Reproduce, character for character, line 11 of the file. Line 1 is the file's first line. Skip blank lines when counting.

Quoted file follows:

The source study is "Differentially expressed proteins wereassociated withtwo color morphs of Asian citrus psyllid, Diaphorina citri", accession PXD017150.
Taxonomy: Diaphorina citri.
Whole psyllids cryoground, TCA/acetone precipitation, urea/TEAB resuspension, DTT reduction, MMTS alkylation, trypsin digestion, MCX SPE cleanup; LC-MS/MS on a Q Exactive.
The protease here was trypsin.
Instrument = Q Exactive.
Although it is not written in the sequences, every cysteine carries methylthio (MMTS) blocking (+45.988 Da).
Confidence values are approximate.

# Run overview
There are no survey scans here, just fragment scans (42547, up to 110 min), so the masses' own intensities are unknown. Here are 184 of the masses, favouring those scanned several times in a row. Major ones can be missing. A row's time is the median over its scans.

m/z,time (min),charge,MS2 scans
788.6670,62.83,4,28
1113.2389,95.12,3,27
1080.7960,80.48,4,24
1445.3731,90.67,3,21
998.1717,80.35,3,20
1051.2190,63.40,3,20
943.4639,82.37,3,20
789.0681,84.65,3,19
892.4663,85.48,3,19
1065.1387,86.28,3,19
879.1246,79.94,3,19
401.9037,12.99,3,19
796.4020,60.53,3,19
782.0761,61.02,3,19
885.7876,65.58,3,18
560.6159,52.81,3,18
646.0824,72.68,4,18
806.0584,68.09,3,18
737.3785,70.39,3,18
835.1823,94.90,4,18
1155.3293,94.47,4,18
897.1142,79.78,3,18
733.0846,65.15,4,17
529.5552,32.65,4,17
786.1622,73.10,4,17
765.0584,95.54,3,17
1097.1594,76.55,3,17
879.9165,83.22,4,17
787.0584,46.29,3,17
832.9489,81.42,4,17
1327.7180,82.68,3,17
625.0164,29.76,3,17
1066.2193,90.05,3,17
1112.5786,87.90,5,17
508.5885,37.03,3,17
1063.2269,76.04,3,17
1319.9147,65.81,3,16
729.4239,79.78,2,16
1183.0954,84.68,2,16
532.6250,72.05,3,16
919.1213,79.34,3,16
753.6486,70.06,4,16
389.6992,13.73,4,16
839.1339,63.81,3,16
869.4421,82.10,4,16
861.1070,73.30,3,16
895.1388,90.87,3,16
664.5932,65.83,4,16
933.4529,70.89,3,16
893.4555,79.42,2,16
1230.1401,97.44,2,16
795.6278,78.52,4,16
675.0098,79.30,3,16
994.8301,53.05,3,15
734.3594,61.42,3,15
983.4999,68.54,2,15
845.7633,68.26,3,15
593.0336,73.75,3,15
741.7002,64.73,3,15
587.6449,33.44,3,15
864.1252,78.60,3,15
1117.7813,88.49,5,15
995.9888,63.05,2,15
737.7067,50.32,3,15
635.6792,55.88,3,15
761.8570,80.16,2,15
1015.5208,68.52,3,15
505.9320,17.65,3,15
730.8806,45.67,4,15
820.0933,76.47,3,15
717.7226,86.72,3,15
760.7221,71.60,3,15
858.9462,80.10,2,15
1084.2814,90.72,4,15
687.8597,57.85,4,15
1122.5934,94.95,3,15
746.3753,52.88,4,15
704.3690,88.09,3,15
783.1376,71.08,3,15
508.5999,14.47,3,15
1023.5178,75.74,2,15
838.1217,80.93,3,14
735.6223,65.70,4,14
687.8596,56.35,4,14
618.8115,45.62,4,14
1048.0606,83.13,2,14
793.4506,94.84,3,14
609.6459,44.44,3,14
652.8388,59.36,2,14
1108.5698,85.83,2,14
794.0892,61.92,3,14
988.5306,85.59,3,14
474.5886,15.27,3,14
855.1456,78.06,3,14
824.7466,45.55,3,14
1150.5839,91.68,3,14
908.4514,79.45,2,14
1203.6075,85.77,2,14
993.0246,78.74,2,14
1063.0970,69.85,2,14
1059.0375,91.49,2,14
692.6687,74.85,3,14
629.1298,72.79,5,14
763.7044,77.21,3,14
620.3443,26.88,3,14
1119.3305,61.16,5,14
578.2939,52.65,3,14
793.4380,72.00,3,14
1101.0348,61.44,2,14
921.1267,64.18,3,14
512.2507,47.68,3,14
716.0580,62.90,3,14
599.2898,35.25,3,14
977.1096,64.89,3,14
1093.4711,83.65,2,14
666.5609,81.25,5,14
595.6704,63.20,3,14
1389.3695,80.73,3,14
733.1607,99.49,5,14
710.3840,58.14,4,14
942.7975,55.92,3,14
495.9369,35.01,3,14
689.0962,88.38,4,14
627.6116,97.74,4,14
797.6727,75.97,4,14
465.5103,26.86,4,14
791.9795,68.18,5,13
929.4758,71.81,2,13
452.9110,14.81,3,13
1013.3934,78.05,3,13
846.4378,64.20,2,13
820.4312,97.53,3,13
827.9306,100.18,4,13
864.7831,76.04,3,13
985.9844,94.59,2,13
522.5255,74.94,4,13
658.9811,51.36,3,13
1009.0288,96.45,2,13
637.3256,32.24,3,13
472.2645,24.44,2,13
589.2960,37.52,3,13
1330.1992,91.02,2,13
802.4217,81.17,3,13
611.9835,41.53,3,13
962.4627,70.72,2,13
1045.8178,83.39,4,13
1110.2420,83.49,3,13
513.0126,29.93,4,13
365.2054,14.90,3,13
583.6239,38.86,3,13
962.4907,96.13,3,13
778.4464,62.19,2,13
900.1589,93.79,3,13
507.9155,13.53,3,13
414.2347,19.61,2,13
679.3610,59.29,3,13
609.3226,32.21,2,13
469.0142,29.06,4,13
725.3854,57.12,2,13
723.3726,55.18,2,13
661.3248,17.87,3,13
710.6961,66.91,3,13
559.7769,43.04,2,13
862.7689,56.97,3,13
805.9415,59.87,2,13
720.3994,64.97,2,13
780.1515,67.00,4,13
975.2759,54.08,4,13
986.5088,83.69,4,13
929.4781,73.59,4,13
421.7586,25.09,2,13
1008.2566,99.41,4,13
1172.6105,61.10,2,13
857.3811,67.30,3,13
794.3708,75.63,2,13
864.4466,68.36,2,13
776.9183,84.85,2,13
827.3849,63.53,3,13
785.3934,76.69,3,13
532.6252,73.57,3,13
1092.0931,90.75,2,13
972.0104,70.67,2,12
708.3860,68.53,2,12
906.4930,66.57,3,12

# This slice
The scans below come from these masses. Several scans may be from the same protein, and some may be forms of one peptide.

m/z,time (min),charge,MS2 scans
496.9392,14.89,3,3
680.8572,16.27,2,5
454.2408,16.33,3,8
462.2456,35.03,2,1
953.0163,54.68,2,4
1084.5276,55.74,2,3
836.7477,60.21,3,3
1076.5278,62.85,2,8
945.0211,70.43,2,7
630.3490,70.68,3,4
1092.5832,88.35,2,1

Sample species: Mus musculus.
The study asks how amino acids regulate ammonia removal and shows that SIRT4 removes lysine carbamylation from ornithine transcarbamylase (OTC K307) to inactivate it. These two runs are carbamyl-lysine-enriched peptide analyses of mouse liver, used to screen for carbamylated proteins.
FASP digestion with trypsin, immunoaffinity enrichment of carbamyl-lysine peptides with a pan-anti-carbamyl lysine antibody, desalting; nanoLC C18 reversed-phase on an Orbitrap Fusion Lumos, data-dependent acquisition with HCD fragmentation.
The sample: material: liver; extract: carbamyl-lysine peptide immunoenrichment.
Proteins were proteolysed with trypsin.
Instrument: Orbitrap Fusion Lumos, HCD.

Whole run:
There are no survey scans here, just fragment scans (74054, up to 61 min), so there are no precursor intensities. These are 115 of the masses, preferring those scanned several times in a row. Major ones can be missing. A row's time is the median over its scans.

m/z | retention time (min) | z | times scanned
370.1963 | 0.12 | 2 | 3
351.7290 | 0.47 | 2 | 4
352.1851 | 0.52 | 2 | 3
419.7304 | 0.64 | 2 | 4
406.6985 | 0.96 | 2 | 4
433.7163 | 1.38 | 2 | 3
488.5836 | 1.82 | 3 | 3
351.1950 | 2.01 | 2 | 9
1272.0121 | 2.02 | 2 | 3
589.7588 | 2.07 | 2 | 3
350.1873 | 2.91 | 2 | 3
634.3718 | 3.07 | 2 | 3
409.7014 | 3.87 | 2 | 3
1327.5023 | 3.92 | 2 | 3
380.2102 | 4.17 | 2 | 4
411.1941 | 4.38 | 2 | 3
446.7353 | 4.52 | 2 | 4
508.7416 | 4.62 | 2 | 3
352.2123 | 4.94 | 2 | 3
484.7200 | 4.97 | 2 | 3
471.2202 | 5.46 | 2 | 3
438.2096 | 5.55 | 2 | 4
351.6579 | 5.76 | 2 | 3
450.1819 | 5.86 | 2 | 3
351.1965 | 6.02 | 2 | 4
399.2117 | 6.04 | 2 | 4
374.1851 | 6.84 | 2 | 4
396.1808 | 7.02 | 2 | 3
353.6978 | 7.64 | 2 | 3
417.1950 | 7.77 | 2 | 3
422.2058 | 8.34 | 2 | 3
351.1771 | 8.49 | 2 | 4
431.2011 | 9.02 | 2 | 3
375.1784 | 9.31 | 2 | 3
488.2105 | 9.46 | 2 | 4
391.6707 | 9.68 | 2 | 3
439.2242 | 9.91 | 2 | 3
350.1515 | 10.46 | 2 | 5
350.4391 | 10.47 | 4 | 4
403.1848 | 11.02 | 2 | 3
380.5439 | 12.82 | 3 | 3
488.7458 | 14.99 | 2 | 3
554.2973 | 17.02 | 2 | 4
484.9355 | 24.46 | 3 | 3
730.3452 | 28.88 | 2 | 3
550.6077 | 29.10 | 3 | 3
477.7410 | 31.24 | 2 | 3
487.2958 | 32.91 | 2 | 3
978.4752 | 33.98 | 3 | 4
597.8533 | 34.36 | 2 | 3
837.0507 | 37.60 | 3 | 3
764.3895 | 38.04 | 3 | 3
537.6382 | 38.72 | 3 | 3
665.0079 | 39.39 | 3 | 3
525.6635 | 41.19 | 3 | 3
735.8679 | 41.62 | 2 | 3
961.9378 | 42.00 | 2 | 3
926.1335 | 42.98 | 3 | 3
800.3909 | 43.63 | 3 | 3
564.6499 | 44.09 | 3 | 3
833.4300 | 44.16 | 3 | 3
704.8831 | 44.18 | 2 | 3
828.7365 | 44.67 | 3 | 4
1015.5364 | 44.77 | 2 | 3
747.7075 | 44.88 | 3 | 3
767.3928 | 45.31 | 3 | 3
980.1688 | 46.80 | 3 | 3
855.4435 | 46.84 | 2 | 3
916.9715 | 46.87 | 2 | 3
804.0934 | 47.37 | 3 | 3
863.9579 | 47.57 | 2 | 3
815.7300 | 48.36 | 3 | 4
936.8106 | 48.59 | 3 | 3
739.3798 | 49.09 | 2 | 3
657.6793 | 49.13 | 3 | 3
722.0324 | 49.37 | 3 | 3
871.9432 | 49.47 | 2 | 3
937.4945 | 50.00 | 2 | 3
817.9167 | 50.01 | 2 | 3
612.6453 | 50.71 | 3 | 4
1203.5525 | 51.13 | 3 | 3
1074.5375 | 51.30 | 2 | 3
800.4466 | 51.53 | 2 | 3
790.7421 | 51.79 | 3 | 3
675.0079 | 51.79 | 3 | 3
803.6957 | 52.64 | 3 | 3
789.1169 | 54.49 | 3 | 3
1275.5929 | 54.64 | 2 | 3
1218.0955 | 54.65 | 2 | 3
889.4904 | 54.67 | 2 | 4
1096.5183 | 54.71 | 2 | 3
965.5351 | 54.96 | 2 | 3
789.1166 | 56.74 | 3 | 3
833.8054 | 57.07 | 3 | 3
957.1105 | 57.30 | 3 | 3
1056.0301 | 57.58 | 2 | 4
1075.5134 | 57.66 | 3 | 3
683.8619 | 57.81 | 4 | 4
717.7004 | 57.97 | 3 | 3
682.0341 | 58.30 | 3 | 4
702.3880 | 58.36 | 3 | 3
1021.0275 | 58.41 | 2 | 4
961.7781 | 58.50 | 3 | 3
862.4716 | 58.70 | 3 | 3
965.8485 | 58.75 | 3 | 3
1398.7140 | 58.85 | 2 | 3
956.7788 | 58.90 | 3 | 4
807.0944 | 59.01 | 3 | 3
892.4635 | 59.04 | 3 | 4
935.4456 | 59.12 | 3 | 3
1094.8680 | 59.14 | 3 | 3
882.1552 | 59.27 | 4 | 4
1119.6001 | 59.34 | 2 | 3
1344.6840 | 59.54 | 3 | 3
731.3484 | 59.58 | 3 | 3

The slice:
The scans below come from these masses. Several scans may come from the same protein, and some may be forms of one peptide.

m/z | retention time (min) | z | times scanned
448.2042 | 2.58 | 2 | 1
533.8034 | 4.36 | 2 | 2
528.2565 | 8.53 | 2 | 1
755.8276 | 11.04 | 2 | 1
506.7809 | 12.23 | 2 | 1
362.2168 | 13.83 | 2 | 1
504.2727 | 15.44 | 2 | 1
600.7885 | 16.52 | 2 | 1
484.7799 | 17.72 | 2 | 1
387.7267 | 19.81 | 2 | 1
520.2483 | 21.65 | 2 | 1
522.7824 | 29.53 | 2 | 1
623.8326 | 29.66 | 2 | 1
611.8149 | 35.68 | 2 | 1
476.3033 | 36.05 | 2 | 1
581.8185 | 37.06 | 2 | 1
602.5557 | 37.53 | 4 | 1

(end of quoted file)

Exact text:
788.6670,62.83,4,28